Image by: Pixabay
Facebook is open sourcing a tool chain of machine learning (ML) and artificial intelligence (AI) tools that it uses to power many of its own products, including Translate, its open source project based on the company’s machine translation systems.
Facebook calls the tool chain “PyTorch 1.0.” It includes PyTorch, the open source deep learning framework Facebook pioneered around 15 months ago, the deep learning framework called Caffe2 launched two years ago, and finally, the Open Neural Network Exchange (ONNX).
Facebook’s PyTorch 1.0 Tool Chain
During F8, three presentations regarding NMT at Facebook were delivered by Engineering Managers Necip Fazil Ayan and Ves Stoyanov, and Research Scientist Juan Pino.
Pino explained that two years ago, Facebook experimented on ideas with PyTorch, and manually re-implemented any successful tests into Caffe2 for production. However, according to him, this process took a lot of time and did not scale.
So they developed ONNX, “an industry-wide effort led by Facebook, Amazon, and Microsoft,” Pino said.
“In our particular use-case,” he explained, “we leverage ONNX to essentially export a model from one framework to the other.” Pino said ONNX improved model deployment by becoming a middleman that made the process automatic instead of manual, speeding up re-implementation of PyTorch ideas into Caffe2 production environments.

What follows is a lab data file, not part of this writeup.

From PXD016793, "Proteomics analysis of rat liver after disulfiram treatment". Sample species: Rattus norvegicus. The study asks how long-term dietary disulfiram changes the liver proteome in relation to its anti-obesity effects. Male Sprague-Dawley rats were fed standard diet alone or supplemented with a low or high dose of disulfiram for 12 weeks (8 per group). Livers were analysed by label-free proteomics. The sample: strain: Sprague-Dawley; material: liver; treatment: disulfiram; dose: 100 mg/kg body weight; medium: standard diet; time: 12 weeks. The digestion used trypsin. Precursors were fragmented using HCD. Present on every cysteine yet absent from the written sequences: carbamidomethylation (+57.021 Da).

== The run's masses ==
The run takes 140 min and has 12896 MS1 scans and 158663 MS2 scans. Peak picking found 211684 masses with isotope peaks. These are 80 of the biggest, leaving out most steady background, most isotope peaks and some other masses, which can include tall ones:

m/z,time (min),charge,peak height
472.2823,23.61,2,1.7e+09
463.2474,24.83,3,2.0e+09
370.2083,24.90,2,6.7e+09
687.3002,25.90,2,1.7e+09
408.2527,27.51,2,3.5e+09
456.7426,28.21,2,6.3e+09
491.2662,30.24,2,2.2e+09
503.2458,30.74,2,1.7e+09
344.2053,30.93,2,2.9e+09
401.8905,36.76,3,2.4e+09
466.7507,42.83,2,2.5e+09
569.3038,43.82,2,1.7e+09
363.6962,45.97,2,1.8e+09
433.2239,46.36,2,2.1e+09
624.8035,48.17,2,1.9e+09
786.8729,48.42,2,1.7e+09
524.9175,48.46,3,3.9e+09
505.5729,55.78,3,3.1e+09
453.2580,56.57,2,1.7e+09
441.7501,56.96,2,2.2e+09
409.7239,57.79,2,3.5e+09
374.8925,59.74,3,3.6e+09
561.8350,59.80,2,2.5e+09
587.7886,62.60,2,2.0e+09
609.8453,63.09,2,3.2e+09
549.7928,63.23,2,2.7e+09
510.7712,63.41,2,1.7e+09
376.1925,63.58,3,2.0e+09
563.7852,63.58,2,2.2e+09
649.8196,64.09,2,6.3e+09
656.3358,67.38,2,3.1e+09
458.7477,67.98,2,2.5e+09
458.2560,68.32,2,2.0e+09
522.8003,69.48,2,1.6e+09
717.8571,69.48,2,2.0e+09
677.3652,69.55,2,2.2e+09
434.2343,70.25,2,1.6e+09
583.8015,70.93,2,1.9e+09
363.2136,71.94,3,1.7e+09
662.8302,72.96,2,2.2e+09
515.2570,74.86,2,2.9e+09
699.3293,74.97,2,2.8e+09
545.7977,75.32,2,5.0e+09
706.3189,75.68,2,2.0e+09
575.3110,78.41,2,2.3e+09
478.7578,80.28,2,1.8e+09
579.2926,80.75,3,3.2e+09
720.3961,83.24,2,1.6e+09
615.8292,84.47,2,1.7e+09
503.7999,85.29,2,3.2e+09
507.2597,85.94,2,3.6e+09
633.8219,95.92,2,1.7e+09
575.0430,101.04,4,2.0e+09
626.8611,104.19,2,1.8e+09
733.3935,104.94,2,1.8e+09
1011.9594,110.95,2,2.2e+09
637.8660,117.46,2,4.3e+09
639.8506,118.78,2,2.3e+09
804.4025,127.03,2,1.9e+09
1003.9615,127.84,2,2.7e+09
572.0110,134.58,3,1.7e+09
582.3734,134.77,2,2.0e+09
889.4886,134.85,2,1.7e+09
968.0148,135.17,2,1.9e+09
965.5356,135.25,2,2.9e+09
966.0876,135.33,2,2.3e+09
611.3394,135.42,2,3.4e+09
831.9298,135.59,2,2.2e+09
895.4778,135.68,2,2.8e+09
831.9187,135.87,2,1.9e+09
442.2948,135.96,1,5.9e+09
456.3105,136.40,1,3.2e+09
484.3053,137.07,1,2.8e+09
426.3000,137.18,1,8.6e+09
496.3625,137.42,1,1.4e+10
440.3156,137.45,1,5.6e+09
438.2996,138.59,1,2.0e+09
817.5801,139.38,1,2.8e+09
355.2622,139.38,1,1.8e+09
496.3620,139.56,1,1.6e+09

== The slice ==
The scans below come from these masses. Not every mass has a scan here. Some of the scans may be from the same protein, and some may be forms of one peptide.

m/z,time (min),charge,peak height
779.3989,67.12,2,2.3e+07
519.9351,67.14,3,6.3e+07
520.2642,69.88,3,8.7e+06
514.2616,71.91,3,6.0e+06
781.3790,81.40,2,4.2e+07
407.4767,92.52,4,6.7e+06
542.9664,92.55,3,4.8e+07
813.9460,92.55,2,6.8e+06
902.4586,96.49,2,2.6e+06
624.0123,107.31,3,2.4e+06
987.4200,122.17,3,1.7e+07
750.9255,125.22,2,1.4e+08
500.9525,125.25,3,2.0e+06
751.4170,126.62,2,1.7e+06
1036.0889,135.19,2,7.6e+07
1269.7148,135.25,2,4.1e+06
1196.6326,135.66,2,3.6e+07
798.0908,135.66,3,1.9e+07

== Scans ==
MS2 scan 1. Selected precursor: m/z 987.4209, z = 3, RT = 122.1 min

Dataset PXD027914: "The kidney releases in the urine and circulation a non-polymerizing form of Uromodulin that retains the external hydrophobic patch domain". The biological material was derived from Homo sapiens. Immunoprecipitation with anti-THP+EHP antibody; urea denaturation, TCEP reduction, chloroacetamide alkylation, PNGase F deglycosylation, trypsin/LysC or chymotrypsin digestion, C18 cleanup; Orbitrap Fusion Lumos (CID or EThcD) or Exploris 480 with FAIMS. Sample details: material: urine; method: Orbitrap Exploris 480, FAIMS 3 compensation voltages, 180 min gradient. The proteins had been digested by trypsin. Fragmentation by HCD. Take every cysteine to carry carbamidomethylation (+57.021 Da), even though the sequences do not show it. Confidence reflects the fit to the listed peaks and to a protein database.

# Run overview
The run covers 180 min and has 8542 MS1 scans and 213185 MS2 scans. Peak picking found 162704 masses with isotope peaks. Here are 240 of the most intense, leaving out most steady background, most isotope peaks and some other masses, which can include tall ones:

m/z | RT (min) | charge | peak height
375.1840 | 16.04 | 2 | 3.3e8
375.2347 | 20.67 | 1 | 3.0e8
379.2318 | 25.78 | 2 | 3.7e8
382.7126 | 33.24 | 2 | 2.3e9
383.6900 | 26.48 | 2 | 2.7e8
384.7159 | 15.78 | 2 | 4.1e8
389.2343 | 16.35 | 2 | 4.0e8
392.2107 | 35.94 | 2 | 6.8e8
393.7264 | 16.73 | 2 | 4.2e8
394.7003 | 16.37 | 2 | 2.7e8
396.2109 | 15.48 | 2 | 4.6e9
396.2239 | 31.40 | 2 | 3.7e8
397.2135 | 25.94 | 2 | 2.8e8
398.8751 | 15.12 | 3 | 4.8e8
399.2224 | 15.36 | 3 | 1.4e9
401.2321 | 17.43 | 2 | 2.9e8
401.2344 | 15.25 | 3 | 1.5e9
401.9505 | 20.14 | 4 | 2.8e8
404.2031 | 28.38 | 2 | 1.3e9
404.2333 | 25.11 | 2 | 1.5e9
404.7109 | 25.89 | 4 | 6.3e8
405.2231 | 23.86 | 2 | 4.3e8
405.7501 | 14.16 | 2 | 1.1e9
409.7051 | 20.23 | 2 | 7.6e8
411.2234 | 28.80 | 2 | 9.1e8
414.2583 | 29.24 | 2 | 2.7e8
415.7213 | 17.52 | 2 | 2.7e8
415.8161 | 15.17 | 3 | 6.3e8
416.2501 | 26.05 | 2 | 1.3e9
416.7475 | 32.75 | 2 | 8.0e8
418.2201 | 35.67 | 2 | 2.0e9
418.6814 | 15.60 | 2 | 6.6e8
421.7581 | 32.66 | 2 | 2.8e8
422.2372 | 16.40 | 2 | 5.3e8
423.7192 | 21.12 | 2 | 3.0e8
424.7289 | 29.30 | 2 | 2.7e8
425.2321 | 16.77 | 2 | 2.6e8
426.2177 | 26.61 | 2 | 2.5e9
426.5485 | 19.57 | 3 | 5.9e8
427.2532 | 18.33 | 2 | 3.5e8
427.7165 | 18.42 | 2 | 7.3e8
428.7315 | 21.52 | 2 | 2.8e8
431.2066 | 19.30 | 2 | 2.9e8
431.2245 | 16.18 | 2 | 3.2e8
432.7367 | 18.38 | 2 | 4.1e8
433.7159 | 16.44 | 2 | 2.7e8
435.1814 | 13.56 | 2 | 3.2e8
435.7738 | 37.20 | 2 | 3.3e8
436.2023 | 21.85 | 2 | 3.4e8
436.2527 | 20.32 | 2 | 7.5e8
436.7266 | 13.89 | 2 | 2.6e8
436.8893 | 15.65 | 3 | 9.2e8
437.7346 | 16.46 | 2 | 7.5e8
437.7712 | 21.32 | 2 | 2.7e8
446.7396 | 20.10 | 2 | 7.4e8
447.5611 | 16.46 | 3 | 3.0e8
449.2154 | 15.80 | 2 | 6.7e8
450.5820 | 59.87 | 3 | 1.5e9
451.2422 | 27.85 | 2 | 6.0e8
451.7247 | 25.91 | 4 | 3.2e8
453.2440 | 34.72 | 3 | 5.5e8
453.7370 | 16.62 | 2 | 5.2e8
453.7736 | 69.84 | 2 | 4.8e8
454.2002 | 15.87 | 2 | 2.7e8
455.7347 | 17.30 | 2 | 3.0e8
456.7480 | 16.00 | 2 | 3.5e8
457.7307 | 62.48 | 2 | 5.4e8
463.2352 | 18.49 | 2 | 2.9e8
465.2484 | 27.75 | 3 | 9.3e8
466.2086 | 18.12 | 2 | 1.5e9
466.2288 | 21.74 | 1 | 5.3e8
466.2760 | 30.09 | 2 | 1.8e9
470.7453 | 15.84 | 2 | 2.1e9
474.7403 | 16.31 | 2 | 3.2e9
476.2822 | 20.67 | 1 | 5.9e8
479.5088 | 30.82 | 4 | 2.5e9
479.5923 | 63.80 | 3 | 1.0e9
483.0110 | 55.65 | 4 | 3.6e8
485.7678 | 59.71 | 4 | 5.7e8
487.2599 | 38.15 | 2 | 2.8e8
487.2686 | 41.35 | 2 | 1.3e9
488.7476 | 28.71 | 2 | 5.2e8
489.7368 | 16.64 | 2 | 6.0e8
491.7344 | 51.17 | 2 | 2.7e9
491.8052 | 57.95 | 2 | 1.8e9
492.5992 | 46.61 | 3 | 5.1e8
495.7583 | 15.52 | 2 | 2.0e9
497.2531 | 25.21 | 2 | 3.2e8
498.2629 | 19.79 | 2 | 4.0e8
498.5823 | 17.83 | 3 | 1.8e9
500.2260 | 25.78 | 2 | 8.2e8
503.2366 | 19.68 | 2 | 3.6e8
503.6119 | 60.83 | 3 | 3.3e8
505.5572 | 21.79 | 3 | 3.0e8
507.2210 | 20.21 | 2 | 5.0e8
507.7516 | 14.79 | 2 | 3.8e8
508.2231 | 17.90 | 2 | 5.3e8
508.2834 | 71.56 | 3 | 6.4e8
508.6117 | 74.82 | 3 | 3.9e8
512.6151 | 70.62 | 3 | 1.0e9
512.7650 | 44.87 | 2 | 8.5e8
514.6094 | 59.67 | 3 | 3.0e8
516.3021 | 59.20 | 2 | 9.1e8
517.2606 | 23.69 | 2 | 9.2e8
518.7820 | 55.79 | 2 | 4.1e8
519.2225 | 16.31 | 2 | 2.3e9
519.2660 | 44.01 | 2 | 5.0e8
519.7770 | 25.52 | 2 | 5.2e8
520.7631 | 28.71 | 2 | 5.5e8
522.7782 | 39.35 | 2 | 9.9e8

This same tool chain that Facebook will be open-sourcing—PyTorch, ONNX, and Caffe2—is currently in use across the company’s products, such as Facebook and Messenger, Instagram, and Workplace.
A post in Facebook’s developer’s blog reveals that PyTorch 1.0 will be available in beta within the next few months, and “will include a family of tools, libraries, pre-trained models, and datasets for each stage of development, enabling the community to quickly create and deploy new AI innovations at scale.”
Facebook’s research on Multilingual Unsupervised and Supervised Embeddings (MUSE) is likewise being open-sourced. Stoyanov added: “we are also open sourcing our datasets for multilingual understanding.”
Training data limitations are a major hurdle for so-called low-resource languages, language pairs with very little parallel corpora between them. This makes it difficult to build fluent NMT systems for such pairs since neural network engines typically require a large amount of parallel corpora to be effective.
Facebook CTO Schroepfer said their early work in MUSE among many areas of research is “promising work to bring all the tools and technologies they have to 6,000 languages all around the world.”
Since last year, the social media giant has been besieged by a mountain of problems concerning data privacy, hate speech, bullying, propaganda, and fake news on the platform, which led to CEO Mark Zuckerberg’s testimony at Capitol Hill before the US Senate.